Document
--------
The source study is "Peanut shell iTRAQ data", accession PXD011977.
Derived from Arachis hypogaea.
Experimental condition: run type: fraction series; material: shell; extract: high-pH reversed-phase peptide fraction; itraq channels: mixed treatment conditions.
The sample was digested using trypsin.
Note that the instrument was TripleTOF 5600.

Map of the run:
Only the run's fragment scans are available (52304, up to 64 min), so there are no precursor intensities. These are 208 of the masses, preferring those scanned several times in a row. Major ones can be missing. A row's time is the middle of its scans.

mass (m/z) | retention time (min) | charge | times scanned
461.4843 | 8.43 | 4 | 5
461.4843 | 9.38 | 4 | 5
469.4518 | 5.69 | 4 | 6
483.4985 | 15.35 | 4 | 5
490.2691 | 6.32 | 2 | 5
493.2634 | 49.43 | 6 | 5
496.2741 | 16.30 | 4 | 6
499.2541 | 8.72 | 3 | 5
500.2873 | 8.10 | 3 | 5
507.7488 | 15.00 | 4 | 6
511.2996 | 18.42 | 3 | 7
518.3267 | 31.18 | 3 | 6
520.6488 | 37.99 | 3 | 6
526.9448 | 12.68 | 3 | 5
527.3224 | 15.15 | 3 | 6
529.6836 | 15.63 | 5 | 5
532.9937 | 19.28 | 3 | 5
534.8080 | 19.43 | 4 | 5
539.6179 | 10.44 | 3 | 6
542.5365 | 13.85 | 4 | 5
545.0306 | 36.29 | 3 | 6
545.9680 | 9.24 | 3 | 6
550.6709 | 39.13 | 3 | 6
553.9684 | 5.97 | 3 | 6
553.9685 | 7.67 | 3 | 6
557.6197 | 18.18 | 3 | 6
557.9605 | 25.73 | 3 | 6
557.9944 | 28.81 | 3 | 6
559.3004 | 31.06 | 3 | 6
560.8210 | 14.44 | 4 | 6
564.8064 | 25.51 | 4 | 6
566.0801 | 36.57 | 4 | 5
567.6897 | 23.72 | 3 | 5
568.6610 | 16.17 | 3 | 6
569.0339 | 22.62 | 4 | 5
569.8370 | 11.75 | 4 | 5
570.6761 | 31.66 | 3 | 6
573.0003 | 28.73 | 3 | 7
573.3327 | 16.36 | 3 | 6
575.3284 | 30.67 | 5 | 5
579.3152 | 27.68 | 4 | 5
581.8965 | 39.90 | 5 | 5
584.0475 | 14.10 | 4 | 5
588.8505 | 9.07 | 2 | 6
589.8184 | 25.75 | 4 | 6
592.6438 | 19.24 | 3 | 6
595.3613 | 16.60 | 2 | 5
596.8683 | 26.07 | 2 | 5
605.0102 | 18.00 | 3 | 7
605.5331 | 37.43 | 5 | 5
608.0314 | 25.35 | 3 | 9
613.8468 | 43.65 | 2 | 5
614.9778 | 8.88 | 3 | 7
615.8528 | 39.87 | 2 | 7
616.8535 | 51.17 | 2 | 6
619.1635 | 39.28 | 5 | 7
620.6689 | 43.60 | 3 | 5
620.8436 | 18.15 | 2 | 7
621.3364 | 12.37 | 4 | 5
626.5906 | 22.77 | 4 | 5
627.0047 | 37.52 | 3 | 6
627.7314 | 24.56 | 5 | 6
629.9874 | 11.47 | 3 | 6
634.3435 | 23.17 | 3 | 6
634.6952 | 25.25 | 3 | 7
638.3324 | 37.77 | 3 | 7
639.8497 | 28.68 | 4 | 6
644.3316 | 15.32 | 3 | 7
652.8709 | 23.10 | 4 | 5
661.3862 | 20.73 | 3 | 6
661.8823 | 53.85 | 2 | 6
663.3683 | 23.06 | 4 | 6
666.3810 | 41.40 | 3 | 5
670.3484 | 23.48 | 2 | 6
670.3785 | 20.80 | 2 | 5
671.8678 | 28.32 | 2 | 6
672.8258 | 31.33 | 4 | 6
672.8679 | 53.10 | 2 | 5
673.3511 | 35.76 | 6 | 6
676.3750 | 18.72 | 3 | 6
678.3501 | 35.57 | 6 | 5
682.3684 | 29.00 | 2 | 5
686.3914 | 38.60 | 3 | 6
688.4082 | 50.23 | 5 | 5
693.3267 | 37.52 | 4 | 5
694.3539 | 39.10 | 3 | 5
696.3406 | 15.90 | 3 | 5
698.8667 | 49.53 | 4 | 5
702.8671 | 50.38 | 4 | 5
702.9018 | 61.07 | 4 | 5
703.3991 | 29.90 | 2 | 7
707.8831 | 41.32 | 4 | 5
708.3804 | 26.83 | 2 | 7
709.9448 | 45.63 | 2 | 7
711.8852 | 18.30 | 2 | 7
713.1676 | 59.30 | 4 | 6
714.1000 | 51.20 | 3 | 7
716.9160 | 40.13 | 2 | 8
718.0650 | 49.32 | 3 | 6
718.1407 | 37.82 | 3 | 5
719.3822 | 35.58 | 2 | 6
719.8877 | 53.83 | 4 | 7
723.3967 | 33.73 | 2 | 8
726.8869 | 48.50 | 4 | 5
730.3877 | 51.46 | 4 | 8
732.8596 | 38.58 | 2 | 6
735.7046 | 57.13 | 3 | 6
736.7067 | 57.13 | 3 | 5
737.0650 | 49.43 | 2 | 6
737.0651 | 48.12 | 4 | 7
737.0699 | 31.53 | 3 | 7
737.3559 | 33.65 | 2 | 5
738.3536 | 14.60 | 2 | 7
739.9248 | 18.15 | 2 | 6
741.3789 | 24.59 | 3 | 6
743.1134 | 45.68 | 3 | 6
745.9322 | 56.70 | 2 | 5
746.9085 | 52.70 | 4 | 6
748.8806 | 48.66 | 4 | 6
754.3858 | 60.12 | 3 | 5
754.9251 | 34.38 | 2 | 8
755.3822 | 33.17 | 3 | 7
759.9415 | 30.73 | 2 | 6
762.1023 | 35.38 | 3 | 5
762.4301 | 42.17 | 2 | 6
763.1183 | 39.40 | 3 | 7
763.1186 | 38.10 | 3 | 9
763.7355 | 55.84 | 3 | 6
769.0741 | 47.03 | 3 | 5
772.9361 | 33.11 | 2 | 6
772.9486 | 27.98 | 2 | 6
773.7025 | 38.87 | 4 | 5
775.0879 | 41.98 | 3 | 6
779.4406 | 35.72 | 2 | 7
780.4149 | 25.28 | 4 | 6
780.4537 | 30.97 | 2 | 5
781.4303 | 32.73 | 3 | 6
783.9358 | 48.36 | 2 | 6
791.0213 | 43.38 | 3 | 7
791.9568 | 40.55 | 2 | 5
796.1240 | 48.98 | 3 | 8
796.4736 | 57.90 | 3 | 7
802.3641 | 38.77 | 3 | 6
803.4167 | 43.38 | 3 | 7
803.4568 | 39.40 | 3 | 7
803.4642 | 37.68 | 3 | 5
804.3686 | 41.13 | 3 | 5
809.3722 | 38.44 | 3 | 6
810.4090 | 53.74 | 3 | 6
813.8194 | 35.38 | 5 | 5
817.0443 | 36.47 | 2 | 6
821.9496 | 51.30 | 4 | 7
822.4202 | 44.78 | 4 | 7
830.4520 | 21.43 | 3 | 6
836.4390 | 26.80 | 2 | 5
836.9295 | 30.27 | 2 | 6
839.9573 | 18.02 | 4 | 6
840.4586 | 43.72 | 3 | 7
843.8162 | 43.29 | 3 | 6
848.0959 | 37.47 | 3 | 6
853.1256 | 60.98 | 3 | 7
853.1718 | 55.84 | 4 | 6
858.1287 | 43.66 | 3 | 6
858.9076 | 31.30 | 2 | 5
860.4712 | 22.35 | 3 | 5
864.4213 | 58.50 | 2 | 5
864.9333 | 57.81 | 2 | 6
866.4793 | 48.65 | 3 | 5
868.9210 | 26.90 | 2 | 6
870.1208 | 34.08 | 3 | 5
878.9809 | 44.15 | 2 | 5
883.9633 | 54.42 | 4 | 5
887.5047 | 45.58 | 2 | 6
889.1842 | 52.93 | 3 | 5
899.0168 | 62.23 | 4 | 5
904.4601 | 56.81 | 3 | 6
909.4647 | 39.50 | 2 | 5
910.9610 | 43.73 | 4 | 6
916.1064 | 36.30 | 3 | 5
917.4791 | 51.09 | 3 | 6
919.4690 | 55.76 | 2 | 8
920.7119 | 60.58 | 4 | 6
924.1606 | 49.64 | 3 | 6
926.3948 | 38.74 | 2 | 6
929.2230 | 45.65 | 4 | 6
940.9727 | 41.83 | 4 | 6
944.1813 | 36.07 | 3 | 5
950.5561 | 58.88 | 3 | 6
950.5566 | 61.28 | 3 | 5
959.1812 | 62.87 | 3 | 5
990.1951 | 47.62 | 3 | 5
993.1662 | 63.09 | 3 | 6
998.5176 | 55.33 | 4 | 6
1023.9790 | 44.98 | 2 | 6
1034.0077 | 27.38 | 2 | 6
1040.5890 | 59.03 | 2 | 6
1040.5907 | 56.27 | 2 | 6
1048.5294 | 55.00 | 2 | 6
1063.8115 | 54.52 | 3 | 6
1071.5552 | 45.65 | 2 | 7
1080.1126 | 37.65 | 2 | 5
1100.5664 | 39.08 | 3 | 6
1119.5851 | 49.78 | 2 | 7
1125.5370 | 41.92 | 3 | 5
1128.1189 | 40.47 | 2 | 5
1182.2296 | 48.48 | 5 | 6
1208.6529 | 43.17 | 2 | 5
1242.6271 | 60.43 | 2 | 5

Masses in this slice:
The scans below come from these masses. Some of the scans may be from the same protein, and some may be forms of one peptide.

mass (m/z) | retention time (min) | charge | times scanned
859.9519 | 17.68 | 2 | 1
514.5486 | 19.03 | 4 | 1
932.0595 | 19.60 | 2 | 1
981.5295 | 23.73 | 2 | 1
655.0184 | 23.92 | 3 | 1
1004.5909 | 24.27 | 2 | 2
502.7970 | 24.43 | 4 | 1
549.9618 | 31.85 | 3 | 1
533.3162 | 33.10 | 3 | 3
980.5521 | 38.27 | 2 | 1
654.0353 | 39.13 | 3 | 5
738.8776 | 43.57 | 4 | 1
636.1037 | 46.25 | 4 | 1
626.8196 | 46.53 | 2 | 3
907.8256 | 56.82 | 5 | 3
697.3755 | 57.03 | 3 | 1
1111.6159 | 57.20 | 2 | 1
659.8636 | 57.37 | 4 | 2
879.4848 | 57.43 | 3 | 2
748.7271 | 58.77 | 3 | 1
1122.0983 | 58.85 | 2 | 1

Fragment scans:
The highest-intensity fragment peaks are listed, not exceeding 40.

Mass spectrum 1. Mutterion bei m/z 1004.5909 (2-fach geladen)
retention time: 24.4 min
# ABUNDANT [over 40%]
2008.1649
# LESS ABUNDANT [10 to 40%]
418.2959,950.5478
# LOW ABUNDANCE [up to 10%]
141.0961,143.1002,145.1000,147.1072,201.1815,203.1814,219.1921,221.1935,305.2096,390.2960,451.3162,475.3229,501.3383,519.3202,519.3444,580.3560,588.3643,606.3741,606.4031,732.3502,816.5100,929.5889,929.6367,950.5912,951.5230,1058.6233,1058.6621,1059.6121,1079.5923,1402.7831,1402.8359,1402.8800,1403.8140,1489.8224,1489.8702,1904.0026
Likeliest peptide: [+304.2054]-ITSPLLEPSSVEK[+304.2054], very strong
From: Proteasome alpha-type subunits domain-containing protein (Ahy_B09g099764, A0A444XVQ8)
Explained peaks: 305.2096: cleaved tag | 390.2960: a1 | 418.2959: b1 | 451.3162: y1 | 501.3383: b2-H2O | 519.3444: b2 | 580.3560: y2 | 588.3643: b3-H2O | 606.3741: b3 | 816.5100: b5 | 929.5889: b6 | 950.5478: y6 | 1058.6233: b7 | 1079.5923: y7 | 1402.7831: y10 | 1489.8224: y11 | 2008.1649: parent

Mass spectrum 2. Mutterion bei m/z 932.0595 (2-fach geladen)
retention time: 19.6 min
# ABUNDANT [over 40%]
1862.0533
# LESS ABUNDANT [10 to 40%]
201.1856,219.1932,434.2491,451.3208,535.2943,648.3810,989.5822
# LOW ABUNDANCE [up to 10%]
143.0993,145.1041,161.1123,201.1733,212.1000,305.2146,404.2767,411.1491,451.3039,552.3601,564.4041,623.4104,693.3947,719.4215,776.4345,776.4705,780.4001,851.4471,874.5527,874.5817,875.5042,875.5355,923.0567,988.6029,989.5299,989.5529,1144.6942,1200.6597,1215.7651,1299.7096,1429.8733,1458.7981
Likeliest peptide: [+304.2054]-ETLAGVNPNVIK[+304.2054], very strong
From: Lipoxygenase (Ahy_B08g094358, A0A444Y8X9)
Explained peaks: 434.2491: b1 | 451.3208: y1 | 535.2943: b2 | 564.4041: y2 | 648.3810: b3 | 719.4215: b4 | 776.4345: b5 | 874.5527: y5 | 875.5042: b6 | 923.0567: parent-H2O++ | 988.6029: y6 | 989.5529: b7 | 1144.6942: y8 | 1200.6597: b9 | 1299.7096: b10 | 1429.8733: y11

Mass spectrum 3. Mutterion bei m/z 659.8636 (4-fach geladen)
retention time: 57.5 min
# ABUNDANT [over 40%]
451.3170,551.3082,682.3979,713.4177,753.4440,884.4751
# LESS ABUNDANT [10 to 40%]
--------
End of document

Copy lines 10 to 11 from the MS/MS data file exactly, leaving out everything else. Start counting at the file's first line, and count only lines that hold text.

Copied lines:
461.4843 | 9.38 | 4 | 5
469.4518 | 5.69 | 4 | 6